I just got done reading a post by Roger Ehrenberg Advice for CTO Founders: Don't Let Business Kill the Business where he suggests that CTO Founders should not move too early in finding a business cofounder:
Too often, however, I have found CTO / Founders paired with business people who not only don't add value, but frequently detract from the value of the business. And from my perspective as an engaged seed stage venture investor, this makes them unfundable. This is not only sad but incredibly frustrating, because it is so easy to see how a great technology can be developed and commercialized if only - if only the CTO hadn't been impulsive and insecure and brought on a business partner too early in the game.
So why do inexperienced (as entrepreneurs), ultra-skilled CTOs fall into the trap of engaging a business partner too early? Fear? Lack of confidence? Camaraderie? Perhaps all of the above.
Knowing a lot of CTO founders, I can tell you that Roger is fairly accurate in his assessment of the desire of CTOs to find the right cofounder to be the business side. And it’s not just inexperienced CTOs. And I would add to his list that part of it might be time available to help product definition, pursue market opportunities, early sales, raise funds, etc.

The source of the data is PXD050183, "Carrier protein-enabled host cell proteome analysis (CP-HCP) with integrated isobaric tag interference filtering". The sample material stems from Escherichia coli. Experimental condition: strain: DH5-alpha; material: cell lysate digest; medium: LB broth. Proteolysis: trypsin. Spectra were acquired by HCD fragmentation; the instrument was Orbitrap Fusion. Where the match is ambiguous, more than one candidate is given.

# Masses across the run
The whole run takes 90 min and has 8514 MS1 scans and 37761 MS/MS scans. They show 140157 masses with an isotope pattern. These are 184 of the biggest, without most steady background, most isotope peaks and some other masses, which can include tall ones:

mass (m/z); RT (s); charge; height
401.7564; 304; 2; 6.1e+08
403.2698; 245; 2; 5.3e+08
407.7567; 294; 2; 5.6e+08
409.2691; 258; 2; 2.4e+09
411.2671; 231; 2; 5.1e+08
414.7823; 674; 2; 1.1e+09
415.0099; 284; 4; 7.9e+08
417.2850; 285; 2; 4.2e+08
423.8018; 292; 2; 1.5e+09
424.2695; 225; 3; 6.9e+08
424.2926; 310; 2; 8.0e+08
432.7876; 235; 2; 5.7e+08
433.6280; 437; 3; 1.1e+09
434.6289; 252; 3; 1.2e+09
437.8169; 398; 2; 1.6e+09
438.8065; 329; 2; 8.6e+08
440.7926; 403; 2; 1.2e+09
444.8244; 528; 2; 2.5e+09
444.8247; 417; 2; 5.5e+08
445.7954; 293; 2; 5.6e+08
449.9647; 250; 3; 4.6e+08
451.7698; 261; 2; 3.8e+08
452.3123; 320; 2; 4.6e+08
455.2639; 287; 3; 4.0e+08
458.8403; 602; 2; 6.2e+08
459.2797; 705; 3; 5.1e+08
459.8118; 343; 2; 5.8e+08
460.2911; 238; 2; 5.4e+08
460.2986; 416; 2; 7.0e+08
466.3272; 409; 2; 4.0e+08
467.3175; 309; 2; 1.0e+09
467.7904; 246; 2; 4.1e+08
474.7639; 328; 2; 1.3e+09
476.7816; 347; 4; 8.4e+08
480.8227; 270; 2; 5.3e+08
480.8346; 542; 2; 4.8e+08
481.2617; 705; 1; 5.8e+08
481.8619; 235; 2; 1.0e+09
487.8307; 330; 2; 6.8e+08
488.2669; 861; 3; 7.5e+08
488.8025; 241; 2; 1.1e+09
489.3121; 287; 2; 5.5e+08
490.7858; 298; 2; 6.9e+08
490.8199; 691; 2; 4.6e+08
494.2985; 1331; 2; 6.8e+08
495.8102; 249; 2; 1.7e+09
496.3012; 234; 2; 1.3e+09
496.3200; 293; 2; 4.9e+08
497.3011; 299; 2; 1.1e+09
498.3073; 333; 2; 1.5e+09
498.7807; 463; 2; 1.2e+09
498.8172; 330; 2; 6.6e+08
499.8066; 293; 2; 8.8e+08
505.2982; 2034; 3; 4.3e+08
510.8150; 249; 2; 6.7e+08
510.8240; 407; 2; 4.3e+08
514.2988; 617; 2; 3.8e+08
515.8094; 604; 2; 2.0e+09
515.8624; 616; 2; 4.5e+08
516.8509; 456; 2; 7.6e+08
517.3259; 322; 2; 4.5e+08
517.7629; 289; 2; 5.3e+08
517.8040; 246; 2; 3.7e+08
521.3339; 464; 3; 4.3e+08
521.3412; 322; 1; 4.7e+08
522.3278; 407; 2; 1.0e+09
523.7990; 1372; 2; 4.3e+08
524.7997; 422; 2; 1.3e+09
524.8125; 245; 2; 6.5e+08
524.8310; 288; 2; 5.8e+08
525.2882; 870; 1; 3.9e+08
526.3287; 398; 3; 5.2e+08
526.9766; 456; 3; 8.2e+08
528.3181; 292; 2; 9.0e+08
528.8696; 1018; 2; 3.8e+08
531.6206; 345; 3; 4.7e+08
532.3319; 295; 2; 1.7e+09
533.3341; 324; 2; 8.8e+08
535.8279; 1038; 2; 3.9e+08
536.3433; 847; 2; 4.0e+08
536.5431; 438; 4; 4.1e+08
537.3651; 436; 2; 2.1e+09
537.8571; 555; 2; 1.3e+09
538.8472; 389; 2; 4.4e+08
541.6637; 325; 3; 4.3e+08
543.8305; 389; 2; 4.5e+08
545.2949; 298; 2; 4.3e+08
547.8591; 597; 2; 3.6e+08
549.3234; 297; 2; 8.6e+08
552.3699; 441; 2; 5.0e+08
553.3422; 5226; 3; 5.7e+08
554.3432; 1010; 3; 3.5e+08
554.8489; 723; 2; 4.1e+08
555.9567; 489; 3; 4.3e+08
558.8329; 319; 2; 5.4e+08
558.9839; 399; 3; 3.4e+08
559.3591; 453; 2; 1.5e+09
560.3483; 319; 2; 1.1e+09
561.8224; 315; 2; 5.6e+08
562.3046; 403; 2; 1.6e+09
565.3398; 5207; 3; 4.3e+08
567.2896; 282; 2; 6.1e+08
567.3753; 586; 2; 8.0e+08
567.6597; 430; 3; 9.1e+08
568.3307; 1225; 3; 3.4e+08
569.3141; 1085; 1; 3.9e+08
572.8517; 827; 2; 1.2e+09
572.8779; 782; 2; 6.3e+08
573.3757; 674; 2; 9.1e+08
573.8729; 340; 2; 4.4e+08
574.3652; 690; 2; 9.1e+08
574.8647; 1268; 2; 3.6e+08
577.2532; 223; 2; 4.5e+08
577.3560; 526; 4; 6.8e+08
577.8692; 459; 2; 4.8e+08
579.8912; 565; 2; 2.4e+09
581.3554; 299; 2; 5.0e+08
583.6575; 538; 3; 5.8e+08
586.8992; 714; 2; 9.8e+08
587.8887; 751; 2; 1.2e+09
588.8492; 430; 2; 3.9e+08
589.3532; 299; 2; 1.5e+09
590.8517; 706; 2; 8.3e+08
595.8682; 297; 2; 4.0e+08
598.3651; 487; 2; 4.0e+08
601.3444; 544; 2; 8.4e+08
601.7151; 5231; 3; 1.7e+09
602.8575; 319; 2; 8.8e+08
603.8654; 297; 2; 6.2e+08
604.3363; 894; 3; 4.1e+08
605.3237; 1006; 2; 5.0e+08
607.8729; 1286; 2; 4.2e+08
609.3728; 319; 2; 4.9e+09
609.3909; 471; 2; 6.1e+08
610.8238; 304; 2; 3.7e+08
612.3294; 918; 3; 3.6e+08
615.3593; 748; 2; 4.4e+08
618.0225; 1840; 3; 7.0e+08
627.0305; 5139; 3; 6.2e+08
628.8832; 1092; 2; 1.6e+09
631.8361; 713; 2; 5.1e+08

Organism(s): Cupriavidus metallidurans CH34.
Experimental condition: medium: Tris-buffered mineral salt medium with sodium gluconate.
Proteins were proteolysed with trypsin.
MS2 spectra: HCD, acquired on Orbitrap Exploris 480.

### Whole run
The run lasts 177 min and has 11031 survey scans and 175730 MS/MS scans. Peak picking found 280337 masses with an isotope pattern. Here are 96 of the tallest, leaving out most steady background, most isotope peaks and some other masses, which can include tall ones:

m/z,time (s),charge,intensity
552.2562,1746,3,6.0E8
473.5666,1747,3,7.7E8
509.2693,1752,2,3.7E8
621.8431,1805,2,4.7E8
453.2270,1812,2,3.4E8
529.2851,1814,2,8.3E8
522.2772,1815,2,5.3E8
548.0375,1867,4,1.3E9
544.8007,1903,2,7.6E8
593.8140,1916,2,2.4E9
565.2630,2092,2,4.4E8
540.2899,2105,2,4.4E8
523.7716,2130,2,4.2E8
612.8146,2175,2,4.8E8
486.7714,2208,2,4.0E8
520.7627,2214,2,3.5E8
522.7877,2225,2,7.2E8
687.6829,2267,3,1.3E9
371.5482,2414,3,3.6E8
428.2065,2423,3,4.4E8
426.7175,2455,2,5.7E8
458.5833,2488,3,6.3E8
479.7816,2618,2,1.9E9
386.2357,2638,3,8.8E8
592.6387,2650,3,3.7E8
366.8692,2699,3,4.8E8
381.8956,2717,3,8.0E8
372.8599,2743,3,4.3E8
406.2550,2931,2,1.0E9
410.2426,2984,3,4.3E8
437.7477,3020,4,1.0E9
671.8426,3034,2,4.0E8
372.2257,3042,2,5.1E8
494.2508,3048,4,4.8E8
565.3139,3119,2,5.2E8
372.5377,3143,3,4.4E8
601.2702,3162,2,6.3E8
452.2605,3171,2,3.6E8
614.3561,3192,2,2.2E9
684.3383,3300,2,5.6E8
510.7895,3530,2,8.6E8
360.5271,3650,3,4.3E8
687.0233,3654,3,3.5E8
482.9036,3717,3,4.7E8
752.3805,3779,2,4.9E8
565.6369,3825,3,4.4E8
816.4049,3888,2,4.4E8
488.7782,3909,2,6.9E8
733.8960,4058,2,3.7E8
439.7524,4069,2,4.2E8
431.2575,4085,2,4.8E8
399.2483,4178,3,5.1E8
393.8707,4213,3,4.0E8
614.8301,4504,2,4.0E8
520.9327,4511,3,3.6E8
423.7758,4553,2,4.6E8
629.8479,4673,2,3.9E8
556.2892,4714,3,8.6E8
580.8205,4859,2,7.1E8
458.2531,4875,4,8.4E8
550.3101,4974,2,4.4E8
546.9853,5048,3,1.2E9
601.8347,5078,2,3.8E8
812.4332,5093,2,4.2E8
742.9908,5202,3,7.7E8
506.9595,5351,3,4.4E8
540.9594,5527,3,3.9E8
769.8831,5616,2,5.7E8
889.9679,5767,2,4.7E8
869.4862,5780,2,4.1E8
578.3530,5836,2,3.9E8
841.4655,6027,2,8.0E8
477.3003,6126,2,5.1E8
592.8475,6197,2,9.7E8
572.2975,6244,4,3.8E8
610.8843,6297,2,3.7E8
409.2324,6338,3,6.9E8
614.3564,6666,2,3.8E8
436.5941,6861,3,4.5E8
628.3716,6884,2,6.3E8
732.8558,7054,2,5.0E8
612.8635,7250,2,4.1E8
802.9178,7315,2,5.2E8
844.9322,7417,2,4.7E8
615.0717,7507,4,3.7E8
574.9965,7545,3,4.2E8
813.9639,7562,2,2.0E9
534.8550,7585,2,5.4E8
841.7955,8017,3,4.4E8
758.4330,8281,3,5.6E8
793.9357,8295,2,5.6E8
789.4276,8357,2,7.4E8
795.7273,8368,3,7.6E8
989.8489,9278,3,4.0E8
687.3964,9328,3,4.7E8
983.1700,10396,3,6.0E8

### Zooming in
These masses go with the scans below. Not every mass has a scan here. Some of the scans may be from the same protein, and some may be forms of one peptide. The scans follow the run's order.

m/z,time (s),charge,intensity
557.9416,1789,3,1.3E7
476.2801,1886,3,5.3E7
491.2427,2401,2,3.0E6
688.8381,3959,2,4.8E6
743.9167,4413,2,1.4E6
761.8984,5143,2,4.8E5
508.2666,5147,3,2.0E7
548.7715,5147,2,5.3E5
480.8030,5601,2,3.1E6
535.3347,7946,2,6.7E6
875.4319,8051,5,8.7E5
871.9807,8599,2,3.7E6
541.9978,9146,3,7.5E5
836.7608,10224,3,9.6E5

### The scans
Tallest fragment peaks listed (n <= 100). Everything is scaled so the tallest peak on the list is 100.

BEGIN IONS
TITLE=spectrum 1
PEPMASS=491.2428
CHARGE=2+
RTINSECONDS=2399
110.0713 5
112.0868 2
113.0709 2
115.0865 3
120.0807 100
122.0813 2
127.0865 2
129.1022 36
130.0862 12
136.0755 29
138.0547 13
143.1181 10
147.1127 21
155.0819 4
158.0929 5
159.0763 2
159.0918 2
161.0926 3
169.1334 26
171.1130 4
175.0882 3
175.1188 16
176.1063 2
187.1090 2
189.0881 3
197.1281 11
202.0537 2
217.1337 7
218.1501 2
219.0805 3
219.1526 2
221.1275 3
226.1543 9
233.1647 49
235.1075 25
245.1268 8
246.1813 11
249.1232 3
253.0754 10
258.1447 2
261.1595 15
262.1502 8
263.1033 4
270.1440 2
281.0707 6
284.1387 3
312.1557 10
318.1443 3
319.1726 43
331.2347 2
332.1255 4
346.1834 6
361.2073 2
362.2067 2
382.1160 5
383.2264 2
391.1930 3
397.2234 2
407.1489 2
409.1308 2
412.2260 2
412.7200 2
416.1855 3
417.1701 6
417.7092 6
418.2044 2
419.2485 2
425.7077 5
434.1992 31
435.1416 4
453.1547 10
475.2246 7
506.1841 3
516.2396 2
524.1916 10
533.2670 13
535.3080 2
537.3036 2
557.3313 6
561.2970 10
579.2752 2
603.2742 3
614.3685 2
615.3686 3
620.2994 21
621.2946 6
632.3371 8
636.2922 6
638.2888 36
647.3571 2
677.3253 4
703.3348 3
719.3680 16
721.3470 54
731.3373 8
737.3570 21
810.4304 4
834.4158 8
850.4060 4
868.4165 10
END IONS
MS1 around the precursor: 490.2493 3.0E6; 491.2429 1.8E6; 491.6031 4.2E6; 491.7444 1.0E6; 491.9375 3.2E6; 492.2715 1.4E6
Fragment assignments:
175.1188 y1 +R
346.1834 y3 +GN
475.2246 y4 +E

Mark Suster has similar advice in Hiring at a Startup? Know Thy Weaknesses is:
I recommend that you start a company by yourself and own 100% of it. Once it’s set up I recommend bringing in a co-founder and giving them 10-30% of the company depending upon when you bring them in. I advocate treating them like a co-founder in every way except when they join and how much equity they get.
Mark Suster defines founder vs. cofounder a bit more in Most Common Early Start-up Mistakes.
It’s interesting to read this as it seems to go against a bit of what you read out there such as Venture Hacks - How to pick a co-founder and TechCrunch - Finding Your Co-Founders. I wonder if this is a shift?
I’m not sure that the good, rational reasons for waiting on finding cofounders is going to overcome the emotions of wanting a cofounder.